Peloton shares were down about 20% in morning trading Thursday.
Here's what Peloton did in its fiscal second quarter compared to what Wall Street expected, based on a survey of analysts conducted by LSEG, formerly known as Refinitiv:
- Loss per share: 54 cents vs. 53 cents expected
- Revenue: $743.6 million vs. $733.5 million expected
The company reported a net loss for the three-month period ended Dec. 31 of $194.9 million, or 54 cents per share, compared with a loss of $335.4 million, or 98 cents per share, a year earlier.
Sales fell to $743.6 million from $792.7 million the previous year.
The company issued dismal guidance for the current quarter and tepid sales forecasts for the full year.
For its fiscal third quarter, Peloton expects sales to range between $700 million and $725 million, compared to a Wall Street estimate of $754 million, according to LSEG. The company expects adjusted EBITDA loss to be between $20 million and $30 million, compared to analyst estimates of a loss of $2 million, according to StreetAccount.
“Our outlook is tempered by uncertainty surrounding our ability to efficiently grow paid app subscribers and the performance of other new initiatives, as well as an uncertain macroeconomic outlook,” CFO Liz Coddington wrote in a letter to shareholders.
Peloton's connected fitness subscription guidance came in higher than expected. The company also said it saw strong sales at retail partners like Dick's Sporting Goods and Amazon, and demand for Tread+ was “much stronger” than expected.
For the second straight quarter, Peloton was able to turn a gross profit on its connected fitness products, which have long been a loss-making business. Peloton's gross margin for its connected fitness products was 4.3%, compared to Wall Street estimates of 3.4%, according to StreetAccount.
Nearly two years after CEO Barry McCarthy took over as CEO, Peloton is showing some signs of progress, but it's still not enough to achieve his key goals.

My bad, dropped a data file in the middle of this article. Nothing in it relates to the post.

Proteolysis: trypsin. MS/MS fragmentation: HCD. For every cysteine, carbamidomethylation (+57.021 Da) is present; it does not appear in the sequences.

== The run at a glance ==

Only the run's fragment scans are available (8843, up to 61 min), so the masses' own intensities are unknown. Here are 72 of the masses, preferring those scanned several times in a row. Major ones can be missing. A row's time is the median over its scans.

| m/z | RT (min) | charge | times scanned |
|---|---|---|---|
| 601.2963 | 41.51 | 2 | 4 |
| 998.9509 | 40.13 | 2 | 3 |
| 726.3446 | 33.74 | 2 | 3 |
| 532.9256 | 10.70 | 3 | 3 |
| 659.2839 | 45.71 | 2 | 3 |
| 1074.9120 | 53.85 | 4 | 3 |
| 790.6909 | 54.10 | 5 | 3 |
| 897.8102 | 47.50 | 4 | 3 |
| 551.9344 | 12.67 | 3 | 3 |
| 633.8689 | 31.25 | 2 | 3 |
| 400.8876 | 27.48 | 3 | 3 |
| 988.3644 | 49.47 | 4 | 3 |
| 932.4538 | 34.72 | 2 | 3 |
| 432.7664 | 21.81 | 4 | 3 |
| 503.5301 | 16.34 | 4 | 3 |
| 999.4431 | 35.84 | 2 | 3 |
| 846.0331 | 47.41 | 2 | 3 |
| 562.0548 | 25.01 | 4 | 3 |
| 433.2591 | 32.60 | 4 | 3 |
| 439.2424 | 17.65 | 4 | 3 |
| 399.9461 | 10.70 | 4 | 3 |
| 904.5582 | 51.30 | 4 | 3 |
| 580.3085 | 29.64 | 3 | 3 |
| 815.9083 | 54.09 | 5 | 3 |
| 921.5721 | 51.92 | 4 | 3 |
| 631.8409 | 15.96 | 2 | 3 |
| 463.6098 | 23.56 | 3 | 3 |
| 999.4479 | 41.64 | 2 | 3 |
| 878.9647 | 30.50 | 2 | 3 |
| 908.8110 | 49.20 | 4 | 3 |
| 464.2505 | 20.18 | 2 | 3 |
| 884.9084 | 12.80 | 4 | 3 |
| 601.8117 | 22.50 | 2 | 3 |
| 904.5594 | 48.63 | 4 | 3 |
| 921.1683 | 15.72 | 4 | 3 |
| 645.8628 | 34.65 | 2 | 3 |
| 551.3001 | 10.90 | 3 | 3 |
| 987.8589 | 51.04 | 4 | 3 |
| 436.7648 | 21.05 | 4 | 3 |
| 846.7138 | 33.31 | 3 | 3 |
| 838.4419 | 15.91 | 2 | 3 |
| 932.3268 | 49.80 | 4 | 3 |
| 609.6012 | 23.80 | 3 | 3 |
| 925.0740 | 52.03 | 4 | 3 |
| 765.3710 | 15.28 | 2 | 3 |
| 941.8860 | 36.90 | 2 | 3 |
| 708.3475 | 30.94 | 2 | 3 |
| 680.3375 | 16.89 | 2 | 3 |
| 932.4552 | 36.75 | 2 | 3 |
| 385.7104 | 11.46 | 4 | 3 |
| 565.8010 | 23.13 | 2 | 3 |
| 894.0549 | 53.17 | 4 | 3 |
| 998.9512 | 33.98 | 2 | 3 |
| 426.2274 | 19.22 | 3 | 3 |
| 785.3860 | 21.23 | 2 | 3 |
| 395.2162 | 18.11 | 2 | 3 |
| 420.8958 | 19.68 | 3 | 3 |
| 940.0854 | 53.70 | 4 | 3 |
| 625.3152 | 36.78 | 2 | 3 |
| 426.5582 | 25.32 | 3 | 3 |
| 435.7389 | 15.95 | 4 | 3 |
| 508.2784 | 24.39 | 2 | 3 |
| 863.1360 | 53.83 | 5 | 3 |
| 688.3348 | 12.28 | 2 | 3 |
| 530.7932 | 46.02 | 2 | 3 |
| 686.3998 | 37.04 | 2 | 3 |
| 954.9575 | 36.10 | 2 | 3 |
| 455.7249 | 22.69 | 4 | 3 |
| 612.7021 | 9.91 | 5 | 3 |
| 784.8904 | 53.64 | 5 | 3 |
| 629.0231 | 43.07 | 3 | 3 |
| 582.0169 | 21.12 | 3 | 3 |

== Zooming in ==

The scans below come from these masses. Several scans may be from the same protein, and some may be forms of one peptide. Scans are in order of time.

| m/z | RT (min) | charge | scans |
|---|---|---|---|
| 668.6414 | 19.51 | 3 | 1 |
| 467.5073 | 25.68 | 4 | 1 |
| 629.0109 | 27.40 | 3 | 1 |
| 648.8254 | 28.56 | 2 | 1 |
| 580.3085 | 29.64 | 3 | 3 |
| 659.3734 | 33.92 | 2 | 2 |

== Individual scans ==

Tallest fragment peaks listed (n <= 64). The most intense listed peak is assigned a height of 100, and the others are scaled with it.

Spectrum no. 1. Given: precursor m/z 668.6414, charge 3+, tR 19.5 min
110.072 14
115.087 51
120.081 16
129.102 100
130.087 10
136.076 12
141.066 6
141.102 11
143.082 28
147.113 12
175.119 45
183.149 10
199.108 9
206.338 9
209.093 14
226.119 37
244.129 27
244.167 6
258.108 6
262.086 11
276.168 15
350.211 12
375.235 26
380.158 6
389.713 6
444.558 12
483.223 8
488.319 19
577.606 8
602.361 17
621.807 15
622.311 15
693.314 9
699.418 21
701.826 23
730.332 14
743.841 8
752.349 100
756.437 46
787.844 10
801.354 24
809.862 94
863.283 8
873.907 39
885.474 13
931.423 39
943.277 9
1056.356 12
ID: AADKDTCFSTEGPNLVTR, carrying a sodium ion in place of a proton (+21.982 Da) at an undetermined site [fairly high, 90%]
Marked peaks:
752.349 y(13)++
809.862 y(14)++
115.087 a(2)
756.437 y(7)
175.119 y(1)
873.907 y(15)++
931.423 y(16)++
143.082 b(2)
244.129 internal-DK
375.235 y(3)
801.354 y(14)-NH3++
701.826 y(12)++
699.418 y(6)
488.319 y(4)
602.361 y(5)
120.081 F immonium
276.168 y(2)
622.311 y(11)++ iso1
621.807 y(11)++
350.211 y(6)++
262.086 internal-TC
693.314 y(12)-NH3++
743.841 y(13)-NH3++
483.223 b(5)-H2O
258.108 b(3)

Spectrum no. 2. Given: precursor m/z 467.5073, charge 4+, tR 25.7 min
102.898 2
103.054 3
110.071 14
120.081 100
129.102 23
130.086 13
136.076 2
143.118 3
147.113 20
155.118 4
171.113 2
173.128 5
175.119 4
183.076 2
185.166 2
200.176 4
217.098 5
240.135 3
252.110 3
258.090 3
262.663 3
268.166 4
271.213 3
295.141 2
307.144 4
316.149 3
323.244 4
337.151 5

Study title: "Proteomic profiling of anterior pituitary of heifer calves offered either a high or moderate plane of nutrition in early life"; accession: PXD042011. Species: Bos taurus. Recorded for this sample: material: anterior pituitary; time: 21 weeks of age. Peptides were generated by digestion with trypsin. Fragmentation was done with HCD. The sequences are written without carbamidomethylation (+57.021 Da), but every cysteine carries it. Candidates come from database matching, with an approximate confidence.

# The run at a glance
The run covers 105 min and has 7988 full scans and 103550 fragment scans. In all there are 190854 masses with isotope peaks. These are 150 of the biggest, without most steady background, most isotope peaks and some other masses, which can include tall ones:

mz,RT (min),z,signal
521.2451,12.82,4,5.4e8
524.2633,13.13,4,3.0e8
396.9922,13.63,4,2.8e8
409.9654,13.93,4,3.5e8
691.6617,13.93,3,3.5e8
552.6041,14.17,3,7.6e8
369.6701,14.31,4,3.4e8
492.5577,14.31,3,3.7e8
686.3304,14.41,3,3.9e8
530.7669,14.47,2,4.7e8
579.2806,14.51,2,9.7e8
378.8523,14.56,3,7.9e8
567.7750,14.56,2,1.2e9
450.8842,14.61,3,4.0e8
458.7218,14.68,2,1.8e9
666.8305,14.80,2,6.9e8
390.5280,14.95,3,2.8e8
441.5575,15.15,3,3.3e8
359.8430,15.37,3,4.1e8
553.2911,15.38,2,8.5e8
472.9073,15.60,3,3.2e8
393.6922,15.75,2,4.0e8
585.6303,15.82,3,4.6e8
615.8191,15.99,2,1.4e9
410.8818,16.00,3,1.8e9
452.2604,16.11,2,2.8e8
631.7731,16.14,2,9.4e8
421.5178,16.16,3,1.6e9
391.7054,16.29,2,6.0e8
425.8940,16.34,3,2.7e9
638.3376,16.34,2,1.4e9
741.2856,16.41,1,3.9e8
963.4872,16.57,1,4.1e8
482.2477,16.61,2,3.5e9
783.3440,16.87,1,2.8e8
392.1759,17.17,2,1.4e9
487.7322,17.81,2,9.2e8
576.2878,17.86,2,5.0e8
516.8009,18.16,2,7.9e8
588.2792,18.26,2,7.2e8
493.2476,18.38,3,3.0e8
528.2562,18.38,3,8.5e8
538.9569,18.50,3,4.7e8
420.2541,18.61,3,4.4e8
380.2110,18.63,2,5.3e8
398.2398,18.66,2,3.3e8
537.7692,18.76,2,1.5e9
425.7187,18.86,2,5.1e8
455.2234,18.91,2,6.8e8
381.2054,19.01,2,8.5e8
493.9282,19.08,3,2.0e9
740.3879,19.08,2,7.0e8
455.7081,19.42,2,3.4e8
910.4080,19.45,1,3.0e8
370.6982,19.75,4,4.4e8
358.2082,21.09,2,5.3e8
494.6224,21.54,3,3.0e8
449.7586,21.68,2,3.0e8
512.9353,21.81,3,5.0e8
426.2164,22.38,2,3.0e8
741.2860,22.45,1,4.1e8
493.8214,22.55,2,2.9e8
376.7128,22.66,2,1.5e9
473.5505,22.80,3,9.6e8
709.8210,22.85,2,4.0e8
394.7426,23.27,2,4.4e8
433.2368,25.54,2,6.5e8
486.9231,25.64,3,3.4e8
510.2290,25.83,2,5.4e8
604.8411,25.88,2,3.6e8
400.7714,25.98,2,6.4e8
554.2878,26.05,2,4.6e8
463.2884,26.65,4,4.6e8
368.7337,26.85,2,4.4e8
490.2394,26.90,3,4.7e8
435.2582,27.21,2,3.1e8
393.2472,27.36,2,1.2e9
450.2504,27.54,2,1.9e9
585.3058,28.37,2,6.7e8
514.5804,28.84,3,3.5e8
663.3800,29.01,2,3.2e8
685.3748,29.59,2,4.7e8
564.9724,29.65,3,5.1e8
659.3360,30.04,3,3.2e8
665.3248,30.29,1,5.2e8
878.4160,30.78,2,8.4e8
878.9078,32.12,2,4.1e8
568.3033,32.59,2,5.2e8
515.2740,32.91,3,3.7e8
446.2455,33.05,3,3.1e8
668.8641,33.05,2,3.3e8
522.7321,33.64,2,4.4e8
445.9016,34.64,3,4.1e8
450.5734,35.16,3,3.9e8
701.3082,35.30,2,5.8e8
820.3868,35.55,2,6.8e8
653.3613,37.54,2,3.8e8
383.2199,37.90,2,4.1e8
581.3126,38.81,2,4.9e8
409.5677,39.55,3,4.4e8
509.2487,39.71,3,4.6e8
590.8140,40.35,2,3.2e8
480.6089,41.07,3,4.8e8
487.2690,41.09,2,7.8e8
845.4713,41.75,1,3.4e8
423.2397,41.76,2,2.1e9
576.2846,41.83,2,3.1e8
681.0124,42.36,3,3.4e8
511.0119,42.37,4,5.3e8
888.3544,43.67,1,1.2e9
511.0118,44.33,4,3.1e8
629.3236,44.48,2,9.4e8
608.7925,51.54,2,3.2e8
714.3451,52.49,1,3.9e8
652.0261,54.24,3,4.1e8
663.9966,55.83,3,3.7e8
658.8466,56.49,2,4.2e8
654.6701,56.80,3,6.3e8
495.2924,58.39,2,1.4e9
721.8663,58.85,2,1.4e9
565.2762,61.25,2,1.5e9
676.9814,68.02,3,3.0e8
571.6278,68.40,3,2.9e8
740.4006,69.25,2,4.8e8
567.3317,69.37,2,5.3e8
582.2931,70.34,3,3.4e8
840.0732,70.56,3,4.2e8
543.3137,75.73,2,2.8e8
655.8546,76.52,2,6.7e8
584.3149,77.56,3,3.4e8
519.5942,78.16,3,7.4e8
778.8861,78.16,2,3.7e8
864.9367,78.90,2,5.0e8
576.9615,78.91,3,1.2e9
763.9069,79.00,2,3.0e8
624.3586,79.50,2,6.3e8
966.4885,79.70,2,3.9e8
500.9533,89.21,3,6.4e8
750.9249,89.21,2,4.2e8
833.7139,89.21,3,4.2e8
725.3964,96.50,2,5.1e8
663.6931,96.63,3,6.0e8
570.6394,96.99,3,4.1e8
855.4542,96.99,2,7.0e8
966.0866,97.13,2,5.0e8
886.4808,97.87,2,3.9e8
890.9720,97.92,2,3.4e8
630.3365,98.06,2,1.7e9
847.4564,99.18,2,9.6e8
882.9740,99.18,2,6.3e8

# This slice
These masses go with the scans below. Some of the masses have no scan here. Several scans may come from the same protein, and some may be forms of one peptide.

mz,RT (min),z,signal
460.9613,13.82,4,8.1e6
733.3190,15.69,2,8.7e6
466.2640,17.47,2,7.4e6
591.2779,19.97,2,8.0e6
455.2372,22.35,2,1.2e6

in Message to shareholders Last February, McCarthy set a goal of returning the company to revenue growth within a year, but Peloton has not achieved that. The company now expects to reach this milestone in June at the end of the current fiscal year.
McCarthy also set a goal of reaching sustained positive EBITDA within a year, which he also failed to achieve. Peloton is now expected to generate positive free cash flow during its fiscal fourth quarter, which ends at the end of June.
During a call with analysts, Coddington said Peloton as well We again expect weak sales of its hardware products in the coming quarters, hurting its free cash flow. Its bike rental program also cuts off its free cash flow because it doesn't receive full payment for the product up front.
However, Peloton has reached a number of other goals set for it by McCarthy, including expanding its business and health partnerships, selling its Ohio manufacturing facility, and restructuring its retail store footprint.
In a letter to shareholders, McCarthy outlined a series of initiatives he has led since taking office and explained which ones have been successful and which have not.